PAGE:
To my utter misfortune, and due to reasons unknown to me, both of them disappeared from my life, one after the other, and never came back. The first to leave was my father. He went across the stream to hunt, and never came back. My mother took me with her, and searched for him for days, through the vast expanse of the forest. I would always remember the agony my mother went through during those days. She couldn’t succumb to the wound of her husband’s disappearance, and left me alone.
I had already known the world around me by the time my loving parents left me to face the challenges of life.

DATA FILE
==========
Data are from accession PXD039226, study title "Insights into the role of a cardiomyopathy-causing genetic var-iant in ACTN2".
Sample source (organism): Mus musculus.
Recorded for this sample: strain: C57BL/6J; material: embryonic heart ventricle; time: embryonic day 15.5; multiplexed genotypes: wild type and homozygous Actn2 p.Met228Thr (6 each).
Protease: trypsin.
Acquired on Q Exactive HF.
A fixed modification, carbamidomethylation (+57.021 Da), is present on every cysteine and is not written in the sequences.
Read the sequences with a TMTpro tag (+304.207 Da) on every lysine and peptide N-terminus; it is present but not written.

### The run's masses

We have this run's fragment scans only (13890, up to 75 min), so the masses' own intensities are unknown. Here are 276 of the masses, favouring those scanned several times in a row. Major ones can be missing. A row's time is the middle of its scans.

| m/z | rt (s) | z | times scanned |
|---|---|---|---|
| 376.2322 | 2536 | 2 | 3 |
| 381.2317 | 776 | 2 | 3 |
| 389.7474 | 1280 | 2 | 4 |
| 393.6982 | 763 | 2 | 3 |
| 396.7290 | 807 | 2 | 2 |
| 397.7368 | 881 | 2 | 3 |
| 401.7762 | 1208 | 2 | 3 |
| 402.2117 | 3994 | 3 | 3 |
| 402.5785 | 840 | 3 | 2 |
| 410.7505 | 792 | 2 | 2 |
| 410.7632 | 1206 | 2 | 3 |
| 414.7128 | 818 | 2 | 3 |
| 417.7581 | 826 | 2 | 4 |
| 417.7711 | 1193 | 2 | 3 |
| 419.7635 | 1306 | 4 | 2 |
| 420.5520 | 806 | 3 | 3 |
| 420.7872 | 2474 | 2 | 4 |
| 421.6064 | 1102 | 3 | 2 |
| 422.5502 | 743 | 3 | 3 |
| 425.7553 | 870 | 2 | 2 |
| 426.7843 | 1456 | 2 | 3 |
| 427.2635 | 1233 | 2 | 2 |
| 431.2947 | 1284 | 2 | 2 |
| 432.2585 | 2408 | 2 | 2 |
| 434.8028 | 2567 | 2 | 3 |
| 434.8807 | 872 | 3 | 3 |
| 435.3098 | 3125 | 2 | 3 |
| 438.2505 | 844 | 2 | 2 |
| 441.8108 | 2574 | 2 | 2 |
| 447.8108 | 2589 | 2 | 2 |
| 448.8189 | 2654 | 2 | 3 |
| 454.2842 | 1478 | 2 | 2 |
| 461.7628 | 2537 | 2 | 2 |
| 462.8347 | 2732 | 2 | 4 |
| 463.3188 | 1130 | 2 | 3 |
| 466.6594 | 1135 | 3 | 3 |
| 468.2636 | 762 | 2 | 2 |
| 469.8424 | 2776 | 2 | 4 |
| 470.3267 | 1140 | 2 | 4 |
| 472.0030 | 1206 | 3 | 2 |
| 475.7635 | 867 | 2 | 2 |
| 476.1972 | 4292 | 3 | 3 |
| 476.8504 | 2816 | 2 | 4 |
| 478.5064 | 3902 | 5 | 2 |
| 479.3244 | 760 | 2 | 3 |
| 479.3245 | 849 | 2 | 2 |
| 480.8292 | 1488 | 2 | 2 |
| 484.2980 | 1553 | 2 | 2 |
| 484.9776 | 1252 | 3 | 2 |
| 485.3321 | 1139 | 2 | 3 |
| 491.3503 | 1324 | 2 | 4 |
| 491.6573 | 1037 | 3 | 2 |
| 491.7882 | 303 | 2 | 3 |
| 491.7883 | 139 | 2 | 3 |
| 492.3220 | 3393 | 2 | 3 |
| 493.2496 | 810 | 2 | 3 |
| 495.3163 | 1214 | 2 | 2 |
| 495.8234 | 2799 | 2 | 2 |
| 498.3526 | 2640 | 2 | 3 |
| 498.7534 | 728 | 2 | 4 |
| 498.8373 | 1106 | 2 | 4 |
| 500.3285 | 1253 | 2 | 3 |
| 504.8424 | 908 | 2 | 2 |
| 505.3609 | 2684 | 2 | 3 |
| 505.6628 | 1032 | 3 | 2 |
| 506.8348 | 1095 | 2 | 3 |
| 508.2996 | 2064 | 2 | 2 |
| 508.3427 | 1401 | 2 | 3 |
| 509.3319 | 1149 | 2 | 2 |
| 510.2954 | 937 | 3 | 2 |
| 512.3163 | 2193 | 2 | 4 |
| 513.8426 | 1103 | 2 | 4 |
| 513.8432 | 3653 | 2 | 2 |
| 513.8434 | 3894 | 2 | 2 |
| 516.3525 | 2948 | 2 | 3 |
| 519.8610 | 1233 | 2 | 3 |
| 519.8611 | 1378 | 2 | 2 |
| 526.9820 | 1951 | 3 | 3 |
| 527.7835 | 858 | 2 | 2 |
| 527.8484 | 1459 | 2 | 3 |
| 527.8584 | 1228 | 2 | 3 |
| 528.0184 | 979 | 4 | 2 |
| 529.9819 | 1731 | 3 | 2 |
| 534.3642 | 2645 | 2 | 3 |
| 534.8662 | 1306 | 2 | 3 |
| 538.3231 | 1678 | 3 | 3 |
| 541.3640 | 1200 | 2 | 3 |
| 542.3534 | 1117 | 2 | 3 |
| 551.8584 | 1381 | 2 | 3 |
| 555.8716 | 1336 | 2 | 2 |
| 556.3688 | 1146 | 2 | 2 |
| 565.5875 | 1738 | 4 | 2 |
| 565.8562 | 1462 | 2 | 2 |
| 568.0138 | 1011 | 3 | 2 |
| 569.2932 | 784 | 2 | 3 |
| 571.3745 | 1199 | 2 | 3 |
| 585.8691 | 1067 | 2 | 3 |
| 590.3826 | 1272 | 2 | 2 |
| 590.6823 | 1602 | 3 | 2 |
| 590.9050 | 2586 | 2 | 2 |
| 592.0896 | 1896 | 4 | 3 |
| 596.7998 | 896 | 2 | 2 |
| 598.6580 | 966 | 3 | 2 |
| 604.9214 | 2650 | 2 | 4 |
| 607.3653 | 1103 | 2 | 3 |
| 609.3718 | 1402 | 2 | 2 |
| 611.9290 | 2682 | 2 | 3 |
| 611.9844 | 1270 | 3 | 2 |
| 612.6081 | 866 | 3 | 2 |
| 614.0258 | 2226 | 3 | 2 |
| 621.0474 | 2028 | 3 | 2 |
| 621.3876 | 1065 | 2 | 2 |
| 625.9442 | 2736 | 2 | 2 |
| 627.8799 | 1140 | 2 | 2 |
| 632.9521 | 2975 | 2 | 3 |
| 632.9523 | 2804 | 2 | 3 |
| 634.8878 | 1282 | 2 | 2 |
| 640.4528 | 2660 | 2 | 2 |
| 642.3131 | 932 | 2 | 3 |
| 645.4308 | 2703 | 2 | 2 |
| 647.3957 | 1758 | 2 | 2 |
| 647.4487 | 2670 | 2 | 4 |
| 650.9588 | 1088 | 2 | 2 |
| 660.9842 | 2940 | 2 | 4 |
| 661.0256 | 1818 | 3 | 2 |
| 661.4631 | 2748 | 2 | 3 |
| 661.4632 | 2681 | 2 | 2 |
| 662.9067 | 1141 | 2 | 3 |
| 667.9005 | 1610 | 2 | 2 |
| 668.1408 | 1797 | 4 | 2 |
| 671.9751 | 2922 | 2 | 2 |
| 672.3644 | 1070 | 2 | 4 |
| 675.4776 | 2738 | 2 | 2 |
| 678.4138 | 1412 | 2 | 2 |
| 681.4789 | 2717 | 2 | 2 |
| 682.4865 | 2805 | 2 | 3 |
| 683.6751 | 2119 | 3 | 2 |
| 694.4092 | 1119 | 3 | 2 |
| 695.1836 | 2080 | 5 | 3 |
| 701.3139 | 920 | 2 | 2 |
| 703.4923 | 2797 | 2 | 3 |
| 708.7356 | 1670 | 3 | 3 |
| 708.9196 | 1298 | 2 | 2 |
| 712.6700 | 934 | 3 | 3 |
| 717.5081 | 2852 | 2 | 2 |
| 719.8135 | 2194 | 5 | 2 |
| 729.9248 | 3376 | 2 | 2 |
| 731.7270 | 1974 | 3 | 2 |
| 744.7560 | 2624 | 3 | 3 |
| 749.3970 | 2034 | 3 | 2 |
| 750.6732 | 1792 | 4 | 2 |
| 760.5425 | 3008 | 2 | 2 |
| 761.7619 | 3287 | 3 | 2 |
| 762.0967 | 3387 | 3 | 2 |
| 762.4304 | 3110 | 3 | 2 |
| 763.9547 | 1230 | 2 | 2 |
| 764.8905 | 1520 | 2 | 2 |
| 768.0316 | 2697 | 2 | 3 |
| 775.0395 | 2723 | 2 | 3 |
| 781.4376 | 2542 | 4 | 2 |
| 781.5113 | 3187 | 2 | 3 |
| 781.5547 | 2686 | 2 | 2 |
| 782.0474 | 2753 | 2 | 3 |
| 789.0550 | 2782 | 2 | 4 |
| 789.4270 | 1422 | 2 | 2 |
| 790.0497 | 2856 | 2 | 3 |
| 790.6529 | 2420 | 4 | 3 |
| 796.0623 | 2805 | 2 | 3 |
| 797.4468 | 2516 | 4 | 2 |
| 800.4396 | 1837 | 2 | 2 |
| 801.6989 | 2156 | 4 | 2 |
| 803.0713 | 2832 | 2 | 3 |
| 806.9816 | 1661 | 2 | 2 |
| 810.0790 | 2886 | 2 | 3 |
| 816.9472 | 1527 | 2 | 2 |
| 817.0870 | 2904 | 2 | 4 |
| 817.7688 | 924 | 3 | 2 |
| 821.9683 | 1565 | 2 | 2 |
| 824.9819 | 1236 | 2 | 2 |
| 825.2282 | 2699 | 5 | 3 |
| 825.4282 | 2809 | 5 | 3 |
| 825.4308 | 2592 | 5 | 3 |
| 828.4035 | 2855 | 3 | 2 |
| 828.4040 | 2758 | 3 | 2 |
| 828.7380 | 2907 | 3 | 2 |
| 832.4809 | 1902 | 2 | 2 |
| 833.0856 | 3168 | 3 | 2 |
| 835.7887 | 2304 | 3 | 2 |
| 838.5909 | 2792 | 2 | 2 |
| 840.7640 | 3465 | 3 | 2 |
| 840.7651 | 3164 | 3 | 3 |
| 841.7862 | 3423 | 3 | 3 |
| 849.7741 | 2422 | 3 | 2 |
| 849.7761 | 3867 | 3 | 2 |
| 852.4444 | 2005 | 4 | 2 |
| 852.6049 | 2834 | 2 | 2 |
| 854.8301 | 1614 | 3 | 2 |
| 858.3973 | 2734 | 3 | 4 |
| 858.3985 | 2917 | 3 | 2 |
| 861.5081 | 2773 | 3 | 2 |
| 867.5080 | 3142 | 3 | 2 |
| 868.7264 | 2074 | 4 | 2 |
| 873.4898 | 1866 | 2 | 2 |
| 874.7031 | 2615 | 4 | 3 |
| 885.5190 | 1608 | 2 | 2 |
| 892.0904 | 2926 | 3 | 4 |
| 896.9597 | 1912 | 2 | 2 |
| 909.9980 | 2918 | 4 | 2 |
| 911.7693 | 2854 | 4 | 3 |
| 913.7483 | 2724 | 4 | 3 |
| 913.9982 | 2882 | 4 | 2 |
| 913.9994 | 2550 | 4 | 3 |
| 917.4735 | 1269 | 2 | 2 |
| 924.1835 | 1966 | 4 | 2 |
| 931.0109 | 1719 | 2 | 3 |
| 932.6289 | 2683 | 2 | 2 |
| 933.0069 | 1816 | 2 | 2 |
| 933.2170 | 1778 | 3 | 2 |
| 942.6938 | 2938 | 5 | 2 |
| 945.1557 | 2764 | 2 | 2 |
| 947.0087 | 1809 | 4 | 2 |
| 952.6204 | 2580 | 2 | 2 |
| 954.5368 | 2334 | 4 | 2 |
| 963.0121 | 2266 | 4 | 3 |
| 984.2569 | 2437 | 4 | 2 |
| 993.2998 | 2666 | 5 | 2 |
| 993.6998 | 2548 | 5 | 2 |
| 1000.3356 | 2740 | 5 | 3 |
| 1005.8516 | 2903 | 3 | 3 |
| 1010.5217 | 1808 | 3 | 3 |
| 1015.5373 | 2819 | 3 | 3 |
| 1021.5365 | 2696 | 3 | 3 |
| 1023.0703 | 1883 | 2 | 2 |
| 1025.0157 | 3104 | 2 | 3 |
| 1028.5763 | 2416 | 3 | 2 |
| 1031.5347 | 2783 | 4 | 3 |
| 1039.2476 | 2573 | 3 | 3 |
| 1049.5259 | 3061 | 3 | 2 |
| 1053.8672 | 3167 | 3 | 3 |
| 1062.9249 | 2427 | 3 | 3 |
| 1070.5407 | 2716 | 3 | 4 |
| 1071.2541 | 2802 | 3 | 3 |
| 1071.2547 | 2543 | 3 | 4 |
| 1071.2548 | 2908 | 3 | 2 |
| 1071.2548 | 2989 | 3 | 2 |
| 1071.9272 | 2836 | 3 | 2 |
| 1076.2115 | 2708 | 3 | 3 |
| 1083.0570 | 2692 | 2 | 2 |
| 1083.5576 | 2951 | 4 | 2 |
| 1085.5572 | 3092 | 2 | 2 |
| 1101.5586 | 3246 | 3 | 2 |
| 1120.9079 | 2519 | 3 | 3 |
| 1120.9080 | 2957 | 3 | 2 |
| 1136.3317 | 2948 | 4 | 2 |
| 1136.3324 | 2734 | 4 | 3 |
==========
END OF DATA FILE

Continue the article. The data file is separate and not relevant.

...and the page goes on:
After my parents had gone, I had to start a new life, in which I had to hunt on my own. Initially, I found it too difficult, rather impossible, to hunt the fast moving hares and deer. Due to my inexperience, my attempts would seldom succeed. So, I shifted my diet to fruits, which I could easily pluck from the trees. However, with the passage of time, I mastered the techniques of hunting. I became a master hunter, whose lance would seldom miss its target.


I loved that long chain of caves! In that great chain my cave was preceded and followed by many other similar caves, like an elephant is preceded and followed by its companions in a parade walking in a straight-line. One could always find them drinking at the banks of that beautiful stream that flowed parallel to our hill. I will always venerate that stream of joy and happiness.